Applying For Federal Jobs
Finding Federal Jobs / Agency Jobs
Federal Employee's Career Development Center
Thousands of federal jobs are advertised on any given day and they are just a few key strokes away if you know where to find them. With the growth in government and 50 percent of the federal work force eligible for either early or regular retirement, there are abundant opportunities for all who seek them out. Our Federal Jobs Search feature geographically targets your search results so that jobs in your area come up first on the list in all categories plus we list federal, state government, and private sector jobs.
This section describes the Merit Promotion Program (MPP) process, Internal Placement Program (IPP), Voluntary Applications, hardship requests, details and temporary promotions, and career development programs that your agency may offer. It will also help you locate job announcements to bid on for your targeted position.
There are numerous avenues to find the ideal job. A little research can uncover a number of worthwhile job announcements for you to explore.
Merit Promotion Program (MPP) Job Announcements
The Merit Promotion Program (MPP) is designed to allow those who are status applicants (current federal employees or those who have reinstatement eligibility) to bid on job openings. MPP announcements are posted at most offices and on the internet.
Agencies can restrict MPP announcements to applicants from their agency and many limit the geographical area of consideration. Now that you have an IDP developed and a target position in mind, look for open MPP announcements. If you are well along in your IDP and have the required KSAs to meet the basic qualifications for your target job (goal) you may want to bid on these jobs if they are in the area you desire.
Each job series has an entry level grade and job announcements often advertise career ladder positions with promotion potential to a specified grade. For example, Human Resources (HR) can advertise the position at the GS-343-9 grade, GS-343-7/9 or as a GS-343-5/7/9 grade. If the unit needs someone fully qualified in the position immediately they advertise it at the top of the ladder, in this example the GS-343-9 grade. However, if a supervisor has a promising employee with an IDP targeted to that position she can request that HR advertise it at lower grades with promotion potential to the top of the career ladder for that position. The person selected will be hired at the grade that they are rated qualified. For example, if the applicant can only meet the GS-5 entry level standards they will automatically be promoted to the GS-343-7 after one year of successful performance. A year from the date of their GS-7 promotion they will be eligible for the top ladder position, the GS-343-9, with satisfactory performance.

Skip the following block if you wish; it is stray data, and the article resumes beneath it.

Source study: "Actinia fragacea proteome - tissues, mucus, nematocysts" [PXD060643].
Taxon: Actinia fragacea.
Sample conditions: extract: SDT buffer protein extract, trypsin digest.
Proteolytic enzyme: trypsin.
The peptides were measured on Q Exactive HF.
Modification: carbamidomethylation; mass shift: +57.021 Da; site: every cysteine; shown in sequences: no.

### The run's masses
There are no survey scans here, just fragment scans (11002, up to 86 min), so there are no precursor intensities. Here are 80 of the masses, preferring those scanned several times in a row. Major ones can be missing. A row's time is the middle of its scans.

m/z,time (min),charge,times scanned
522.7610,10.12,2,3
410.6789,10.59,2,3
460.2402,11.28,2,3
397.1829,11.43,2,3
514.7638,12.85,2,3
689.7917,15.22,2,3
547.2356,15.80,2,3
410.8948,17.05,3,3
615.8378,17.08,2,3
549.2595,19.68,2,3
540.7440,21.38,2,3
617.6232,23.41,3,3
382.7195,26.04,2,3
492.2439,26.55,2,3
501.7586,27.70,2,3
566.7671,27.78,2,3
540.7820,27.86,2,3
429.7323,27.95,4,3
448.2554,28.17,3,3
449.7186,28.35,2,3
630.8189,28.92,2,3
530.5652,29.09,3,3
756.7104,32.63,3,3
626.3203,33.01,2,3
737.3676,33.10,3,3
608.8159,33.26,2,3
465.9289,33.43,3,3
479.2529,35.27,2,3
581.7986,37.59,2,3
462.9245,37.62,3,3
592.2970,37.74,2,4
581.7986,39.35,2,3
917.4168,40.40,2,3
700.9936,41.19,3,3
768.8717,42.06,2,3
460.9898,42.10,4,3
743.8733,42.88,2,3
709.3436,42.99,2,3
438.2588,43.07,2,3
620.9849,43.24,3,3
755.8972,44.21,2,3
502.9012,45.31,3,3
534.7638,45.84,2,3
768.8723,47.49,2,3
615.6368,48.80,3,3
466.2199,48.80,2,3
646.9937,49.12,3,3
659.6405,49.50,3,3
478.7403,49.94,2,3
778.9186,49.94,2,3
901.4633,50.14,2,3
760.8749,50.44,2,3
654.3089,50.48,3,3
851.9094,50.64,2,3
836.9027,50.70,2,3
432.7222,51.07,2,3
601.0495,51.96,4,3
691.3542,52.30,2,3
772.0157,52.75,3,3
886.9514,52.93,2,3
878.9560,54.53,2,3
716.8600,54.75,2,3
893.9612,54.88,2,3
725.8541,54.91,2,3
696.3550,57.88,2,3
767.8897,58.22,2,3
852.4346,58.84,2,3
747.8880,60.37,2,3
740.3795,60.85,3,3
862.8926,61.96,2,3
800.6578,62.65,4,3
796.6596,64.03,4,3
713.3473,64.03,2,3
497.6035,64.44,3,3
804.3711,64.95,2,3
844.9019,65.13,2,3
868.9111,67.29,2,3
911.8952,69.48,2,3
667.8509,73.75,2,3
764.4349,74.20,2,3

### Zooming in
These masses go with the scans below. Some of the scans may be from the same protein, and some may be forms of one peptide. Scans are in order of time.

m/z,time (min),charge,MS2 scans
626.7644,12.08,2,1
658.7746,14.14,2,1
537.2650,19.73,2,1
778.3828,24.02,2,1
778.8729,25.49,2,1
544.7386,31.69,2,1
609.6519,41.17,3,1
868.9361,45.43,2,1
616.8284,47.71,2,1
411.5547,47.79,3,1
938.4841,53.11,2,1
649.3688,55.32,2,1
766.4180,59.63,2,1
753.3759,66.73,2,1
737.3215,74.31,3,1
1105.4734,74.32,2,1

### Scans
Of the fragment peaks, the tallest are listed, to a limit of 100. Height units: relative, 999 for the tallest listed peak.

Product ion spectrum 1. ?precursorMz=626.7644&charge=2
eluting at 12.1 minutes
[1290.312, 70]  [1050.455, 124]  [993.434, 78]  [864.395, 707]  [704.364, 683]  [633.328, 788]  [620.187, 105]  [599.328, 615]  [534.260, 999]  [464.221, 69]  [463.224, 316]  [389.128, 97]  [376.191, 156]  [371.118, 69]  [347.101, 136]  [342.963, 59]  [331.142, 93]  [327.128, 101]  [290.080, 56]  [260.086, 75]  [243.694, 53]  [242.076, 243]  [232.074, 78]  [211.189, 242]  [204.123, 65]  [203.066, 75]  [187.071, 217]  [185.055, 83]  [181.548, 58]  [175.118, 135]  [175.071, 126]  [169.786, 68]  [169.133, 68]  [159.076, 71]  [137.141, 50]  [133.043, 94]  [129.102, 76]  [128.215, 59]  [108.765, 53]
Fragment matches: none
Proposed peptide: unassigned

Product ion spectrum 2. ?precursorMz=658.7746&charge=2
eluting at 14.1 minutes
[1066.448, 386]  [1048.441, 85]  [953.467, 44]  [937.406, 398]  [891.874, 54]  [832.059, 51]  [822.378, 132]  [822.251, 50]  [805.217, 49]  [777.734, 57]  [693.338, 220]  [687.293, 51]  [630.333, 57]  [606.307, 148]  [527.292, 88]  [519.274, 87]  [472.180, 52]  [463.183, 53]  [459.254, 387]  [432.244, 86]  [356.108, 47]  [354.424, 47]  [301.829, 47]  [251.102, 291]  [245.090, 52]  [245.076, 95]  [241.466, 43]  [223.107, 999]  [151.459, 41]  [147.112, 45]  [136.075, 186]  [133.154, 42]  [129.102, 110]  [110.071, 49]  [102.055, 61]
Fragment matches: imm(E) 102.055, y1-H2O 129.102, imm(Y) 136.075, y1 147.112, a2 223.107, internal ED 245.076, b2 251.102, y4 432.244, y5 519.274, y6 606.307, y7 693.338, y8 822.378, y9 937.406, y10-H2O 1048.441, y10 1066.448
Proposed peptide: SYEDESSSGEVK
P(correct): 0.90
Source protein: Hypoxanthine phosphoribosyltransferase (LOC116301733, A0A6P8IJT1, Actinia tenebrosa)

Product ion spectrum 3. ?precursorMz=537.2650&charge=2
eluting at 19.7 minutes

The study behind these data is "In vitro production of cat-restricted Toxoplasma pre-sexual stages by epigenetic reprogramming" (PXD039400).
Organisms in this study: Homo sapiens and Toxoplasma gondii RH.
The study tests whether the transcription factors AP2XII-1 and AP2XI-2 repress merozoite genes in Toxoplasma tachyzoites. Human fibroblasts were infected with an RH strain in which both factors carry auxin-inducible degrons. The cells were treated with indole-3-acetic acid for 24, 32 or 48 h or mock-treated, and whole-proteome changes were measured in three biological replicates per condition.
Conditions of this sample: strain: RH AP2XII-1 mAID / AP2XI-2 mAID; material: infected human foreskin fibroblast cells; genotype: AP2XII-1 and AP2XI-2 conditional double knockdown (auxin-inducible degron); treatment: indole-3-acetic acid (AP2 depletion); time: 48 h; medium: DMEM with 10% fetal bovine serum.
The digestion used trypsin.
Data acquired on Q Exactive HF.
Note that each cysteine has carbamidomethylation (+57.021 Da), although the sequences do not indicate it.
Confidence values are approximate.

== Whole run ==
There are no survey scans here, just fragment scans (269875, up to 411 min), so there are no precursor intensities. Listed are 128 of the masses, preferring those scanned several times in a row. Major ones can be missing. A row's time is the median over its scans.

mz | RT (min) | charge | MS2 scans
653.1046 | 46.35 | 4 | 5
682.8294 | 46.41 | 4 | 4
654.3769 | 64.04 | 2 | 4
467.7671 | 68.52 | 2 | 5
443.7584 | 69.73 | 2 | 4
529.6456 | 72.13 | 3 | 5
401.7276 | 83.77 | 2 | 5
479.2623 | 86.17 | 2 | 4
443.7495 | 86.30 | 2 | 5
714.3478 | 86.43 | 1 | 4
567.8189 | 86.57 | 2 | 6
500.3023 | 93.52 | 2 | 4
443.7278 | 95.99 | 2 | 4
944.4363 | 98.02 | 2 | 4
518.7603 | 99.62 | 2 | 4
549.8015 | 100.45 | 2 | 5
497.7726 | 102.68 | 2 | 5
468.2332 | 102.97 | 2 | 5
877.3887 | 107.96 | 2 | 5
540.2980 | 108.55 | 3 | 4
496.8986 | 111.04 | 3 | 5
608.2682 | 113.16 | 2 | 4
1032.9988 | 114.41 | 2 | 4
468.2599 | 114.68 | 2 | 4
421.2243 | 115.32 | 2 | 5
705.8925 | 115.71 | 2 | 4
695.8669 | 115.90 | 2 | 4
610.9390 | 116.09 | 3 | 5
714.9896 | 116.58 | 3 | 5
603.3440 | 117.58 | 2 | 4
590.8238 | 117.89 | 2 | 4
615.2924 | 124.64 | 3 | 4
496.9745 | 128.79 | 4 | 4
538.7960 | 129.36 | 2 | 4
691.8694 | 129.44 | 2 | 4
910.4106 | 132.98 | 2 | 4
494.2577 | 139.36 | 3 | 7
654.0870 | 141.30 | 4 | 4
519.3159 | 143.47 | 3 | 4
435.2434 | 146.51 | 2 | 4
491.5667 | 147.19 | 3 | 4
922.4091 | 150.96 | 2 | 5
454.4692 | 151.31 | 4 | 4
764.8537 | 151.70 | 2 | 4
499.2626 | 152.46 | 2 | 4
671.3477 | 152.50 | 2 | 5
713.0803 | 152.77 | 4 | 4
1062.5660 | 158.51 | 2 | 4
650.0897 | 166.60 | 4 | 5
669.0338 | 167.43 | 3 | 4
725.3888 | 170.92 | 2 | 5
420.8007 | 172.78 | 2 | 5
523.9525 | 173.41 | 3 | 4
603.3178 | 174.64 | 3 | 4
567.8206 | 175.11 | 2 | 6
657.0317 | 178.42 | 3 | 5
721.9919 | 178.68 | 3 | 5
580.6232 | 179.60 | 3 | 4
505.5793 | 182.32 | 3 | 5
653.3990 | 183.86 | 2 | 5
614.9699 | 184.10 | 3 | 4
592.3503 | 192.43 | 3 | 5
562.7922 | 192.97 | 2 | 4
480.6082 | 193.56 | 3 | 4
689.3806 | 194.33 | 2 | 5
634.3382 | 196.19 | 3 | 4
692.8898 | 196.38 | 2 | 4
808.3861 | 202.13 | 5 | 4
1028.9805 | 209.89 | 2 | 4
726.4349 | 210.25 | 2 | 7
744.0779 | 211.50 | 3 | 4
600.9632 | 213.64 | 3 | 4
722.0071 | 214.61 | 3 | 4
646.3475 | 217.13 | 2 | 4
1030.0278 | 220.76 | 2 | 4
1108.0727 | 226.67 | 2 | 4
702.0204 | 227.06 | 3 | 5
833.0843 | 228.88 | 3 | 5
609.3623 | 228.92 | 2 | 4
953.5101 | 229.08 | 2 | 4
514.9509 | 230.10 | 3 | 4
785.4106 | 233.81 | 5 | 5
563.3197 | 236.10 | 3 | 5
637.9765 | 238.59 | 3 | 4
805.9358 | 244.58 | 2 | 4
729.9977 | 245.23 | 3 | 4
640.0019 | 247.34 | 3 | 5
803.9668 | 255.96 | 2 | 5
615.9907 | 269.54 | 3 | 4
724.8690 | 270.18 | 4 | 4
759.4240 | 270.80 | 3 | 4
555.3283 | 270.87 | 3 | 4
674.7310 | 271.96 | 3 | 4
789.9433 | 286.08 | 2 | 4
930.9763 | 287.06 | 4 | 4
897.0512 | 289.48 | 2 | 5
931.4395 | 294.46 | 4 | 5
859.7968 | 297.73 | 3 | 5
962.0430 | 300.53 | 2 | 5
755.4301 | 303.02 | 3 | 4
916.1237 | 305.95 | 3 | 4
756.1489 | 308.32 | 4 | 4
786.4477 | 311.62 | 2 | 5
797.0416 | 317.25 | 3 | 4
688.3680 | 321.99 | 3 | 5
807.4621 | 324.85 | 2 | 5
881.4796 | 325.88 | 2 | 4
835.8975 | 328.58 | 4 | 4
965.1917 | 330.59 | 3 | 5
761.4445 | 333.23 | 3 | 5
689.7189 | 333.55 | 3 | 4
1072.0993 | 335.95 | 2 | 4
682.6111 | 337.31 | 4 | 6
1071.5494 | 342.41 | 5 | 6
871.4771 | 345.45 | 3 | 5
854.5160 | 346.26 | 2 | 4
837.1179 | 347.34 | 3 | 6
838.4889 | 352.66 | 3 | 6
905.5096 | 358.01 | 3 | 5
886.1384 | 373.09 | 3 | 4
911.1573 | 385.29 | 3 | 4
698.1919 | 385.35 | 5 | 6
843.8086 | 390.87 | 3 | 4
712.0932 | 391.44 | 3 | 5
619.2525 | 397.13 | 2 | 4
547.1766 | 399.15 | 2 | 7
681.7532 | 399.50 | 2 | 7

This is just one more reason to develop a close relationship with your supervisor and this further stresses the importance of the IDP supervisor/employee meetings. You may also find through your networking contacts that jobs are available at other desirable locations. Use the networking contacts that you identified on your Work Experience Profile assessments. The more contacts that you make the better and you need to build on each new contact. Expand your contact list and be sure to write down their name, phone number, organization, and in the comments area note the date of contact and other relevant information. Use the following contact list to list your new contacts as they develop.
Locate MPP announcements within your agency or department first. Ask your supervisor, Administrative Officer or call the HR office for a list of open MPP announcements. There is generally an intranet web site within each agency where you will find MPP announcements posted. When you review your offices central MPP listings you will notice that other agency announcements may be posted with your agency’s internal advertisements. When agencies advertise vacancies they often open the announcement to all federal employees in the commuting area or area of consideration.
Employees may, under certain conditions, request reassignment from one organization or geographic location to another. This is a considerable benefit to the employee and it can also benefit the agency as well. If you desire to transfer to a larger office, that has more developmental and career advancement opportunities, or to relocate to a more desirable area, use the IPP process. Every Department has their own internal program however they all follow similar guidelines as outlined here. The name of an agency IPP program may differ but the process is similar.